Preserving Arizona’s Squaw Peak Cemetery

From The Verde Independent:

Why Willie Sullivan chose to ride his horse into the swollen Verde river, where he was going and for what purpose, we may never know.

All we know is that at some point he was swept from his horse and drowned.

We also know it happened on Jan. 10, 1897, that it was a Sunday and it was his 11th birthday.

After his body was recovered it was taken to a small hillside cemetery in the shadow of Squaw Peak, where he was laid to rest.

A year and three months later, the body of Charles Ryall was laid to rest about 40 feet from that of Willie Sullivan.

A 44-year-old English native who had come to Arizona with the 6th Cavalry, Ryall had been shot on Easter Sunday 1898 after getting in a fight with William Horn, the owner of a seedy watering hole in Copper Canyon.

The killing was later ruled self-defense. Ryall left behind his wife Emma and six children, the oldest not yet 12.

Then, just two years after Ryall’s funeral, Joseph and Mary Sullivan, along their six surviving children, were back at the little graveyard, this time to bury 16-year-old Hugh. One of Willie’s three older brothers, Hugh died from a burst appendix.

There was a seventh Sullivan child alive at the time of Hugh’s death, but Martin Luther Sullivan may or may not have been at his brother’s funeral. He had reportedly left home at age 11.

In 1923 Martin Luther’s wife Eliza gave birth to a son named George. And George Sullivan grew up to marry Edna Hasty.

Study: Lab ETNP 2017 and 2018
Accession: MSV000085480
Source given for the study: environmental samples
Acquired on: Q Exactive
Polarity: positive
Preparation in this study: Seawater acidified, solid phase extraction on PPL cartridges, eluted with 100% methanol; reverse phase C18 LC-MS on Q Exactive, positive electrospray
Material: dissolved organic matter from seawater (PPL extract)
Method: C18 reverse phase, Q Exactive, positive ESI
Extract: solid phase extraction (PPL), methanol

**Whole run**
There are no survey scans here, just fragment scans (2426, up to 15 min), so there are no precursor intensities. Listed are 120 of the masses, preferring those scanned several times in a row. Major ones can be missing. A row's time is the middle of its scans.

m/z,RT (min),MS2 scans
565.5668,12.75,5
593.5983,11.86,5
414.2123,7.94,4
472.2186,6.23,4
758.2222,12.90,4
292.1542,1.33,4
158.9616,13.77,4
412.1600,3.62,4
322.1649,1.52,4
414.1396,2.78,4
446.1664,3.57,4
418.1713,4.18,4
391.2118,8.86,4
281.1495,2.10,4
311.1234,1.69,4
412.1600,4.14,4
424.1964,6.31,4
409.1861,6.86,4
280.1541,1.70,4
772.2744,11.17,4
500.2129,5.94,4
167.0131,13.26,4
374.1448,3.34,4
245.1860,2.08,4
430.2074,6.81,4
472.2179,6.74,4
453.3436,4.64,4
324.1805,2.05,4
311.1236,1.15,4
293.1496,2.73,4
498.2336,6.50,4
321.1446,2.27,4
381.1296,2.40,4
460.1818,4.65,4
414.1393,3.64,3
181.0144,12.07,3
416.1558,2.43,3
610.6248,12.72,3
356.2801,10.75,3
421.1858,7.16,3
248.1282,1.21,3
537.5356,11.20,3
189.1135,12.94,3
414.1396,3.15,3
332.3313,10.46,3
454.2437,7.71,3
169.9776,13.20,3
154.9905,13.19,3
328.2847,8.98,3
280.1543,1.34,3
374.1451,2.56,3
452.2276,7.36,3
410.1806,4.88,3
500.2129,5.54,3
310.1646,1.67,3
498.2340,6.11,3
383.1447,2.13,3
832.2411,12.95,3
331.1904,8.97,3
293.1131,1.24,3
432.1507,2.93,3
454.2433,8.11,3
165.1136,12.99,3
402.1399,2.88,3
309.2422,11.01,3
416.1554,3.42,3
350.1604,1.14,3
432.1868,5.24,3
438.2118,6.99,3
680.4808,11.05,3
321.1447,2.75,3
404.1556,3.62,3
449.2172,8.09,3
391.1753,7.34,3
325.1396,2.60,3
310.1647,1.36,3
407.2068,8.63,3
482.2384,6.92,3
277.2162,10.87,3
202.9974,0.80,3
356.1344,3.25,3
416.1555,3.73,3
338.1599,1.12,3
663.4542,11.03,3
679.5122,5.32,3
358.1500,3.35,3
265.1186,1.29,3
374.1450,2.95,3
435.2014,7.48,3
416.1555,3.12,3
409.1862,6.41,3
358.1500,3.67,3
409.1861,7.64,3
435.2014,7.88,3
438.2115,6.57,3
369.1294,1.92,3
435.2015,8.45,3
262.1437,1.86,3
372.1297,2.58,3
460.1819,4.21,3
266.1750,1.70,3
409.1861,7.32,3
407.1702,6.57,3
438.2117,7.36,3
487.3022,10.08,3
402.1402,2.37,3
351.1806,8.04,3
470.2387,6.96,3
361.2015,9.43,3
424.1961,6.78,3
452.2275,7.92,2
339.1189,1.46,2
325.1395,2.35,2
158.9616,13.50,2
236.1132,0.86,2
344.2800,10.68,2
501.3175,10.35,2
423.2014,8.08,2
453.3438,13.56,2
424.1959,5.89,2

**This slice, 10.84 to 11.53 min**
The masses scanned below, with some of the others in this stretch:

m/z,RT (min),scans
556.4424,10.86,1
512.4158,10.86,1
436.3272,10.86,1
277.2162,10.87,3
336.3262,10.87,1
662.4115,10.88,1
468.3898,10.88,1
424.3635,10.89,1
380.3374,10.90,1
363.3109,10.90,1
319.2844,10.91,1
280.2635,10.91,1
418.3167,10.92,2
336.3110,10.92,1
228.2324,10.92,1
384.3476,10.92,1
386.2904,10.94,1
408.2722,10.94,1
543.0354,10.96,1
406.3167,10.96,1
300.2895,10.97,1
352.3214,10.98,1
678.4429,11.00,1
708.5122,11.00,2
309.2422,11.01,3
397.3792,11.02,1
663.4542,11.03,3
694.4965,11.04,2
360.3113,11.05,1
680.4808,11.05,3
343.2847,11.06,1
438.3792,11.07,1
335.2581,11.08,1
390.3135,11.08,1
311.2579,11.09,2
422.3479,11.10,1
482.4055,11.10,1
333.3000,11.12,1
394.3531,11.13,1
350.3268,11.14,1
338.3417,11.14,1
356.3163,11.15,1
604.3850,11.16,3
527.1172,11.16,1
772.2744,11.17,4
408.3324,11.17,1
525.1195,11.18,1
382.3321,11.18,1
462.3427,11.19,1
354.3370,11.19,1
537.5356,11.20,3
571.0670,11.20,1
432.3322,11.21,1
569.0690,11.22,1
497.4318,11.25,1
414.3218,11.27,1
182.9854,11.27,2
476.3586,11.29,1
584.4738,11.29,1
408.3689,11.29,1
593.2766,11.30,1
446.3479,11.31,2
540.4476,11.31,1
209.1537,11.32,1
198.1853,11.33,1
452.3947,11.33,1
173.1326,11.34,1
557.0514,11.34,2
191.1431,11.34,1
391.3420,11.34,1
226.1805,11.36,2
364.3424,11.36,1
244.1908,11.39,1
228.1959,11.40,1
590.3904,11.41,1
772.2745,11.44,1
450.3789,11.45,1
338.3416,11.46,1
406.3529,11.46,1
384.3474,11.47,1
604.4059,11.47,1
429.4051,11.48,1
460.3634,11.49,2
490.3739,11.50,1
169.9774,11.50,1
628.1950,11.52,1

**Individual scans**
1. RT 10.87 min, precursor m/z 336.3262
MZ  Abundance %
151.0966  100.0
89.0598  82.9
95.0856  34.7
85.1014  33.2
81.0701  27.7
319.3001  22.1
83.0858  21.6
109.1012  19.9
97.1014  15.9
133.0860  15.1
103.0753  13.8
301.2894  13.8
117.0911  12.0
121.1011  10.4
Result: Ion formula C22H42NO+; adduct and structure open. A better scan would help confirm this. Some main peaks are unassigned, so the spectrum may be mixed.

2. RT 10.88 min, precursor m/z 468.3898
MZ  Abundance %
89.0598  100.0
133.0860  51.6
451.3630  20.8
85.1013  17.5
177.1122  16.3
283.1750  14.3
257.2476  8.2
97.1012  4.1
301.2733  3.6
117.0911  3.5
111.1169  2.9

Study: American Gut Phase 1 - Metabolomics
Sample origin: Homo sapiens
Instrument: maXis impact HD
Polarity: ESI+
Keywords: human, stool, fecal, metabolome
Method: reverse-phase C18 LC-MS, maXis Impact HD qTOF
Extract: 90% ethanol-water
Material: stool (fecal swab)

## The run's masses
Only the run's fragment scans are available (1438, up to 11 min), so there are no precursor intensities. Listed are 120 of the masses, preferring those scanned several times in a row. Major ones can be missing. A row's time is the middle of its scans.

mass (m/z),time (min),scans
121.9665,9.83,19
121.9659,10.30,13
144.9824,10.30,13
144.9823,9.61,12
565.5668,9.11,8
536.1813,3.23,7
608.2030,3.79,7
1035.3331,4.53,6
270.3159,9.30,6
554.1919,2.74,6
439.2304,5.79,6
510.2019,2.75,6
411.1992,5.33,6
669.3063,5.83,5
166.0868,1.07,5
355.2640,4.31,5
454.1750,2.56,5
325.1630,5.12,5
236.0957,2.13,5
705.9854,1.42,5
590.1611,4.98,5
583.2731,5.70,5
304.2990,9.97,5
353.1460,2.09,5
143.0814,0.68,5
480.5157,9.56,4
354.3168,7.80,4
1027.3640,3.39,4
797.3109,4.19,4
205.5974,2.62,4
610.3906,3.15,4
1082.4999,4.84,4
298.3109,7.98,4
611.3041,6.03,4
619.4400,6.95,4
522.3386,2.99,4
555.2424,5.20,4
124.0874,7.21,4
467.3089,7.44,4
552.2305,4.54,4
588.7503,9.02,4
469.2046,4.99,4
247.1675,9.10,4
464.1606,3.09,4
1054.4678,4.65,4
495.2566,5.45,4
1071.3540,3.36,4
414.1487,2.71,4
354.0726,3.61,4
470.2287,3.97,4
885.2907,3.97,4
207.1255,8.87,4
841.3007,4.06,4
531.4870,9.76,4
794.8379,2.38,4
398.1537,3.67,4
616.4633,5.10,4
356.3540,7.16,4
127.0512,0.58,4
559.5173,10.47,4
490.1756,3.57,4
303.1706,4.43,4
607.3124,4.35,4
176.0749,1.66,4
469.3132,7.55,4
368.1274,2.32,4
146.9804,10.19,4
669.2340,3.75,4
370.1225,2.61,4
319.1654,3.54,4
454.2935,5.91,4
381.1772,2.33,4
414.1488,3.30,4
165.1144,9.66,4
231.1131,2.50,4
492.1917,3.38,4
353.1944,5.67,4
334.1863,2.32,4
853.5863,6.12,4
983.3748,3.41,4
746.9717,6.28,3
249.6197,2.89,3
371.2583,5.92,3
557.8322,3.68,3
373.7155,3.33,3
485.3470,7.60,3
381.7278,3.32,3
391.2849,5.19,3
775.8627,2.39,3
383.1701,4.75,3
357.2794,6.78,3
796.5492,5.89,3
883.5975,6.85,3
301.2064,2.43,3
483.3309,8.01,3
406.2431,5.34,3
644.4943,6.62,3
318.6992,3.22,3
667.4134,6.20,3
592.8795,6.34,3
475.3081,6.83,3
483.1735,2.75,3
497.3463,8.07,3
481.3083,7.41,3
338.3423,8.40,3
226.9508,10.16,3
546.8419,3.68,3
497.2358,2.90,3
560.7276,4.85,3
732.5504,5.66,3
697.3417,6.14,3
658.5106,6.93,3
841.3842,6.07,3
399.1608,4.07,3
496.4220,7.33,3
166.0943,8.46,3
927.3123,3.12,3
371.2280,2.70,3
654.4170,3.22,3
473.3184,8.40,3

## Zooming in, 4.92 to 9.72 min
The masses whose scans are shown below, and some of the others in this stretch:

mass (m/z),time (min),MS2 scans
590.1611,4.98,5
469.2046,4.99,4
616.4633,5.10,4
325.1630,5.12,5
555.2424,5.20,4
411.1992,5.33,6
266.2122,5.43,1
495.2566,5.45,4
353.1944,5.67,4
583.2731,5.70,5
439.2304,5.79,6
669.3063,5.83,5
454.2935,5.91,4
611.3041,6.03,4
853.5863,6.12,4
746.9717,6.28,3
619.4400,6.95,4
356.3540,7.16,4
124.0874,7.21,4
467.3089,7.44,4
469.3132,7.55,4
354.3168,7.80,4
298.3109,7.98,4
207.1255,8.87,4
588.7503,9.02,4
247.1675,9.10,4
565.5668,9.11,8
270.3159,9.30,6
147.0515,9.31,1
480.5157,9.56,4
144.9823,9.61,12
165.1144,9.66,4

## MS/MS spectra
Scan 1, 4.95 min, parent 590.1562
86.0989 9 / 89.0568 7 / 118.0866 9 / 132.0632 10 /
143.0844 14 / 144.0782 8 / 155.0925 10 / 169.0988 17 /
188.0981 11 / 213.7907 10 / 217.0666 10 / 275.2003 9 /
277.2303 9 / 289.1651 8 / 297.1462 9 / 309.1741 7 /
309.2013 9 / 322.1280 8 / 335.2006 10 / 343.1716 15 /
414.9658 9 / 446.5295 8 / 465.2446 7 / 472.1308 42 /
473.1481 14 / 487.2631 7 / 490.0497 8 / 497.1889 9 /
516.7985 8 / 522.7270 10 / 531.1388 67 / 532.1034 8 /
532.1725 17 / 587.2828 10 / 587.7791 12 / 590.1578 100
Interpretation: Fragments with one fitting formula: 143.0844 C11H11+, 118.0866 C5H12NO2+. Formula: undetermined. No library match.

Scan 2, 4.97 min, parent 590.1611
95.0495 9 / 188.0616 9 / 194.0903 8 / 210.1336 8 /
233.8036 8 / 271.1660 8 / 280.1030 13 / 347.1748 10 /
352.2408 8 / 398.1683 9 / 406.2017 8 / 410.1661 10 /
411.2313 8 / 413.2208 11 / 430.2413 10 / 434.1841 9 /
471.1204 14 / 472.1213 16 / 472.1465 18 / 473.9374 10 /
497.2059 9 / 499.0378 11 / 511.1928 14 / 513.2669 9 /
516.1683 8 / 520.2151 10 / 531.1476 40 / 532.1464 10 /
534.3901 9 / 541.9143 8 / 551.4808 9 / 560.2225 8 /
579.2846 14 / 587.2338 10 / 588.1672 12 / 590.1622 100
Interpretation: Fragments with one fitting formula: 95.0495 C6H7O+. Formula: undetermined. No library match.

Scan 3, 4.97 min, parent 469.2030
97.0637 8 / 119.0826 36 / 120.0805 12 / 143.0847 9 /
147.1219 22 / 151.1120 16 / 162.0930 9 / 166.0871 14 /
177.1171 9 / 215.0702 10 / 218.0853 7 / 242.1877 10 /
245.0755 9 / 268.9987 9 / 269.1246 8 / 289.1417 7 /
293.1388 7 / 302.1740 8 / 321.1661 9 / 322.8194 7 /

In 2001, Bob and Deborah Schwallie came from Ohio to the Verde Valley looking to buy a piece of desert solitude. Deborah was the daughter of Edna Hasty’s sister Jessie.

At the time she and Bob purchased their five-acre home site off Salt Mine Road, the couple realized it included an old cemetery, known around the Camp Verde community as either the Lower Verde or Squaw Peak Cemetery.

But then came the surprise.

One day while walking the property with Deborah’s uncle, George Sullivan, he pointed out two graves in the northeast portion and told the couple the tragic story of Willie and Hugh — his uncles.

“It was incredible. All I could think was what an odd coincidence,” says Deborah.

A little while later, after visiting the Camp Verde Historical Society, Deborah discovered there were two more Sullivan graves in the cemetery, both infants born to Willie and Hugh’s sisters, Maude and Lucretia.

Today Squaw Peak cemetery is surrounded by homes. However, it was originally on the remote Young Ranch, which was later owned by Craig Jackson, one of the founders of the Camp Verde Cavalry.

It is uncertain why the site of the old graveyard was selected, given the larger cemetery at Clear Creek. Local lore has it that some of those buried in Squaw Peak cemetery were buried there because the families could not make it across the Verde River to Clear Creek Cemetery due to flooding.

There is evidence of at least one body being moved to Clear Cree Cemetery after initial burial at Squaw Peak, but it is also clear that the site was convenient for many lower Verde families.